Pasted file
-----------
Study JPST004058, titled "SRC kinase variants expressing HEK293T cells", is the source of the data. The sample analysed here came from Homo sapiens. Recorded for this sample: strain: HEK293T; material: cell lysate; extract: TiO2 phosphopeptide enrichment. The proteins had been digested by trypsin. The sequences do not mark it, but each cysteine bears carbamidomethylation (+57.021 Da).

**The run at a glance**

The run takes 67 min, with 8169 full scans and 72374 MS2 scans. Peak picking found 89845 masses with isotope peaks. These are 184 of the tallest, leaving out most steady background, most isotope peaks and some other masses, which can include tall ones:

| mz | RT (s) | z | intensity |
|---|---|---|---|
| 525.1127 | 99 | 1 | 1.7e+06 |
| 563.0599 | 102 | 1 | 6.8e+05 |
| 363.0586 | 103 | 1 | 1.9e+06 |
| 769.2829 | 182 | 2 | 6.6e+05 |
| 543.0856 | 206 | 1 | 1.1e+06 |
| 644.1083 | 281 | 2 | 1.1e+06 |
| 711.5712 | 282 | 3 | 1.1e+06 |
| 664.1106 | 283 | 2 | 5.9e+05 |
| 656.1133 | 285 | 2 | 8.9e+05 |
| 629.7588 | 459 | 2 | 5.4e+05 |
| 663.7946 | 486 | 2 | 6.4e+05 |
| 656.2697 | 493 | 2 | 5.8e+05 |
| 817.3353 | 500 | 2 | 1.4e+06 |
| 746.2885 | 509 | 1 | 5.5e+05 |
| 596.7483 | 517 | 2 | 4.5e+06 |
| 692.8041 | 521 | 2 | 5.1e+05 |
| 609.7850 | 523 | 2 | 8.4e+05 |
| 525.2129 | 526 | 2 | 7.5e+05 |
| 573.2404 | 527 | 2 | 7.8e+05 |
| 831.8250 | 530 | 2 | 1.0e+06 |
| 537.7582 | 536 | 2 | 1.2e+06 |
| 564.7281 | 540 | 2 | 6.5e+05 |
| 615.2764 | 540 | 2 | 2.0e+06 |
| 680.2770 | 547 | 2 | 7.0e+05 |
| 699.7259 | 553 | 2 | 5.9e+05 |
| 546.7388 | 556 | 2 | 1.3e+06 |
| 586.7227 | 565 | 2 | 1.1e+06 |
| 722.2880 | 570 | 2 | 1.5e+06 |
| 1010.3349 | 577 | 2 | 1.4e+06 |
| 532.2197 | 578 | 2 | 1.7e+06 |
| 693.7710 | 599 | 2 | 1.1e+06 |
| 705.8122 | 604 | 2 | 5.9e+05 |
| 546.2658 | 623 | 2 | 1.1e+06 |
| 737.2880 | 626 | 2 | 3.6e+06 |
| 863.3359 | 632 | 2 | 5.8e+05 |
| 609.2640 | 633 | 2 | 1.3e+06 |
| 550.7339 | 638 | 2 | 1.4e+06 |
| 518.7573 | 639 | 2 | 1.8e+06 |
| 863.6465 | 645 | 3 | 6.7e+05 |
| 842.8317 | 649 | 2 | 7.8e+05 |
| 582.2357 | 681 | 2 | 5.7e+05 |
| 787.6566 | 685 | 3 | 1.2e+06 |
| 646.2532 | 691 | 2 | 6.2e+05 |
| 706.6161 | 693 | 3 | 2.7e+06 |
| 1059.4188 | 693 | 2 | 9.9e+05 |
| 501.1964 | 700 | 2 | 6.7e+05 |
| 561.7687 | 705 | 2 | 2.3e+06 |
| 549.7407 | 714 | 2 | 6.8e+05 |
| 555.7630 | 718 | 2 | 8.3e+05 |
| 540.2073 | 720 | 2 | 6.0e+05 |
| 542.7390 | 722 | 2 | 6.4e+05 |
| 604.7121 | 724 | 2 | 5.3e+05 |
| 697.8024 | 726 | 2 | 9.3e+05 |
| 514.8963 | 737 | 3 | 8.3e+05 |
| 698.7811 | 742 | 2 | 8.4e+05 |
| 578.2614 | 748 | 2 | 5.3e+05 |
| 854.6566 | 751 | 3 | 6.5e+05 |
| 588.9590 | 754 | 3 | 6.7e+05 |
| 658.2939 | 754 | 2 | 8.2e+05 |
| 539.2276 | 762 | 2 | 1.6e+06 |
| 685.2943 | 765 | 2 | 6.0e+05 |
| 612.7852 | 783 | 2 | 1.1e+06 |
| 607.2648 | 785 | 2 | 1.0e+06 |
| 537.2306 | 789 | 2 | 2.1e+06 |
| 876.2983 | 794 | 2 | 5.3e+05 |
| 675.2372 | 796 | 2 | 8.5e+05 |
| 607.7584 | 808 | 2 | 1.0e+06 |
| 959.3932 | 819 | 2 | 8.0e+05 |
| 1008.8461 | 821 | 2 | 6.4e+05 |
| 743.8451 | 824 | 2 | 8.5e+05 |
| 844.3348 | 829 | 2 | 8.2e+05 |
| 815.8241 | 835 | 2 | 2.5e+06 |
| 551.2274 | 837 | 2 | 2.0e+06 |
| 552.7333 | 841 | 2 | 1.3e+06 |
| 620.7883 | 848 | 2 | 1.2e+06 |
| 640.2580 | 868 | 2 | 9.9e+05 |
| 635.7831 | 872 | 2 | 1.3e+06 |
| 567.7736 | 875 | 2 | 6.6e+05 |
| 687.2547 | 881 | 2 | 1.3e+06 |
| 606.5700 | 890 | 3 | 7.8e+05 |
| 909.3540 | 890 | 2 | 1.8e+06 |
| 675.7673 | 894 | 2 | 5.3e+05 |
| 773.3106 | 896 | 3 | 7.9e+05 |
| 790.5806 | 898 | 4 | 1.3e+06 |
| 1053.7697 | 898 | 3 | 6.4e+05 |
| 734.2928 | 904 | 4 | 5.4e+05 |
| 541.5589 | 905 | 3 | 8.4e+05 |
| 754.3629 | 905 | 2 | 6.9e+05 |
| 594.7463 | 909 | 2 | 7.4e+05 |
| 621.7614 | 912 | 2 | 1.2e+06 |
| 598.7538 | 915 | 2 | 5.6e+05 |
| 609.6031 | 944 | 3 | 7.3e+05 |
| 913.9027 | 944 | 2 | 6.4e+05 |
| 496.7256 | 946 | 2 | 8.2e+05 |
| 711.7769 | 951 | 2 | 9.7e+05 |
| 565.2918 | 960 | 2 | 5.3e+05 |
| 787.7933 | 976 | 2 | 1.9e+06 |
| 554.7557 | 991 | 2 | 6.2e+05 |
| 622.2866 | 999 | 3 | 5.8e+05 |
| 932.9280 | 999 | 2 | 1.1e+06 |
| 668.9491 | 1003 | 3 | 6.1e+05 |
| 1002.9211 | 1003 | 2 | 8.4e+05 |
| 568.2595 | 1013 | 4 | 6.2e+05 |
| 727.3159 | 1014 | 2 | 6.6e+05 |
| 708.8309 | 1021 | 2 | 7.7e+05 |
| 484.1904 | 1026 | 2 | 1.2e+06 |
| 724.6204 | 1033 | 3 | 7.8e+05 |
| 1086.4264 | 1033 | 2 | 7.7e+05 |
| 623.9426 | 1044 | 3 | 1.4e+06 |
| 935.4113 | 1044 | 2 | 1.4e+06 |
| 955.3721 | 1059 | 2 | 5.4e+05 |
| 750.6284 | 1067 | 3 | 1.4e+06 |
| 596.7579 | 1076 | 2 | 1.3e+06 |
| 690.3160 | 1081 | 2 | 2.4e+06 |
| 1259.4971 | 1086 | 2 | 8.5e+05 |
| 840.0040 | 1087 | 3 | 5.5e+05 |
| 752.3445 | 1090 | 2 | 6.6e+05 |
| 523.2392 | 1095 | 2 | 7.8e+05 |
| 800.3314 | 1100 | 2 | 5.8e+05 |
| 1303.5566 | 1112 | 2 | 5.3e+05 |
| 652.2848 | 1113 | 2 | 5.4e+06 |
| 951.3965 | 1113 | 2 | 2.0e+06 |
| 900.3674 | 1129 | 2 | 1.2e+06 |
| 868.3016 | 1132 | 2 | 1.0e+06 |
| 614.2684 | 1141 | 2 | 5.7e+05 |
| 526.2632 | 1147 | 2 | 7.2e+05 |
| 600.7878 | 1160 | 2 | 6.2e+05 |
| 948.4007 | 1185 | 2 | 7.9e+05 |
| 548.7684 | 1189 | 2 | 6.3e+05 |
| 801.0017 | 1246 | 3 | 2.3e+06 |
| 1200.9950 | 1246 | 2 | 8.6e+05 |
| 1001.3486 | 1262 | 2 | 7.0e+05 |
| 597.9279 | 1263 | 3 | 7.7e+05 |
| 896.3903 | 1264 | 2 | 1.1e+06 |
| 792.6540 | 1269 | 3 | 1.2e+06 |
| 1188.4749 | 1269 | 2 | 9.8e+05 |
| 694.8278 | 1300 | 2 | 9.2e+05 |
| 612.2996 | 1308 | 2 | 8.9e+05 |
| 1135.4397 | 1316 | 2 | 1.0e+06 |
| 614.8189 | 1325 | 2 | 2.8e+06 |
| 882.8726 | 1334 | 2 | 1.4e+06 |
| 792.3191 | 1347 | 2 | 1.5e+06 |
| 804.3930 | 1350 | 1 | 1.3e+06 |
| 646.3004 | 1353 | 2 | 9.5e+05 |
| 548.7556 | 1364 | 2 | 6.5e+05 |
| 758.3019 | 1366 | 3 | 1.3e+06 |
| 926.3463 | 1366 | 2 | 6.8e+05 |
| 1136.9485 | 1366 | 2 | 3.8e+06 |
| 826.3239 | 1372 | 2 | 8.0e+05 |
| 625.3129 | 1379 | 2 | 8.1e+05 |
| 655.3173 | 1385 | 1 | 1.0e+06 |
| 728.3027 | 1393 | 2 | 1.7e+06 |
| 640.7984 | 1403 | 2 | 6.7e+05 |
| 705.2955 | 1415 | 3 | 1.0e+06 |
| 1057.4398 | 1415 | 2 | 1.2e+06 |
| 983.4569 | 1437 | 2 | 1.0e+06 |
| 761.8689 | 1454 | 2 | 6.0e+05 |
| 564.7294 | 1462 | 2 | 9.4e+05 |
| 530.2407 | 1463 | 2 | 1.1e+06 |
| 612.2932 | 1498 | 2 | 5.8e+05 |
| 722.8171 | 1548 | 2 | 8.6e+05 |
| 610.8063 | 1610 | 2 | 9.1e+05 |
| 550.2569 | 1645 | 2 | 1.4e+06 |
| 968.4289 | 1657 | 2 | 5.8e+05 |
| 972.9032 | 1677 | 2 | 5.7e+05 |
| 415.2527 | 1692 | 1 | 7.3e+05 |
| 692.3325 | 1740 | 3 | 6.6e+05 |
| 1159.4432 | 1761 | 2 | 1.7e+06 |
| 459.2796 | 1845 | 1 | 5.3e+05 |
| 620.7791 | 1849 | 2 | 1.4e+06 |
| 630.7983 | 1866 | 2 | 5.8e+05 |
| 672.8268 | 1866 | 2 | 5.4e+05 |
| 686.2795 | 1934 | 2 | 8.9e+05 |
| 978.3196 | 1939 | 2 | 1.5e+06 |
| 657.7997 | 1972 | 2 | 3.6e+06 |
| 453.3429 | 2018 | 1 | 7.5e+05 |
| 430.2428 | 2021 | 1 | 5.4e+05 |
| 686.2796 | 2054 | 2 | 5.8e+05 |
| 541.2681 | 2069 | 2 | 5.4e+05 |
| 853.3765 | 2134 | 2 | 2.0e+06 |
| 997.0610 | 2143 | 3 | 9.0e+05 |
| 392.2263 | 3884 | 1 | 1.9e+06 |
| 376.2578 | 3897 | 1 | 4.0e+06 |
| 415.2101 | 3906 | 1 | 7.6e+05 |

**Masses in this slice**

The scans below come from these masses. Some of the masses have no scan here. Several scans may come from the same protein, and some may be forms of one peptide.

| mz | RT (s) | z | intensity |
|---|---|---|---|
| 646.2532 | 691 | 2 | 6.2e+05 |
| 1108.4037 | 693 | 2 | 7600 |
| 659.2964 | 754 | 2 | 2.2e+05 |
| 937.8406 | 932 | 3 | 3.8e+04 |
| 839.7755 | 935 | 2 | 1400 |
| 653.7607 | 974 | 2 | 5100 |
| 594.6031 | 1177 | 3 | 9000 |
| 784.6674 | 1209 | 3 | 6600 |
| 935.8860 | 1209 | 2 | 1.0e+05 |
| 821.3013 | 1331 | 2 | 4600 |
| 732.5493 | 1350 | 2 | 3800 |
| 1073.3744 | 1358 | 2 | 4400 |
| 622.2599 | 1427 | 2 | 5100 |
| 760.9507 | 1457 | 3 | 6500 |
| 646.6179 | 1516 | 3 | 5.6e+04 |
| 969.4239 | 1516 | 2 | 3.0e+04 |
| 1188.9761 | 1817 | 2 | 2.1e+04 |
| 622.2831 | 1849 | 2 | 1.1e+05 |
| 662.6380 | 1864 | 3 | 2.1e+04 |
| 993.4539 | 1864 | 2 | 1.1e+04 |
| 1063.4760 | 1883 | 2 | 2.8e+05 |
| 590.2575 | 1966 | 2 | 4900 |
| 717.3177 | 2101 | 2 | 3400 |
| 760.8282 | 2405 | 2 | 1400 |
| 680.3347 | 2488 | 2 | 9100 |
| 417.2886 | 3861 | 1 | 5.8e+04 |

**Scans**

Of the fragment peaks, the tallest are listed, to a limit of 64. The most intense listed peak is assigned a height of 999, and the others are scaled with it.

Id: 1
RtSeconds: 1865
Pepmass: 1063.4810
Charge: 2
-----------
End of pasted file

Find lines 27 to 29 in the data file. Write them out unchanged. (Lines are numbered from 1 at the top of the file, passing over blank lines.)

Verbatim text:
| 564.7281 | 540 | 2 | 6.5e+05 |
| 615.2764 | 540 | 2 | 2.0e+06 |
| 680.2770 | 547 | 2 | 7.0e+05 |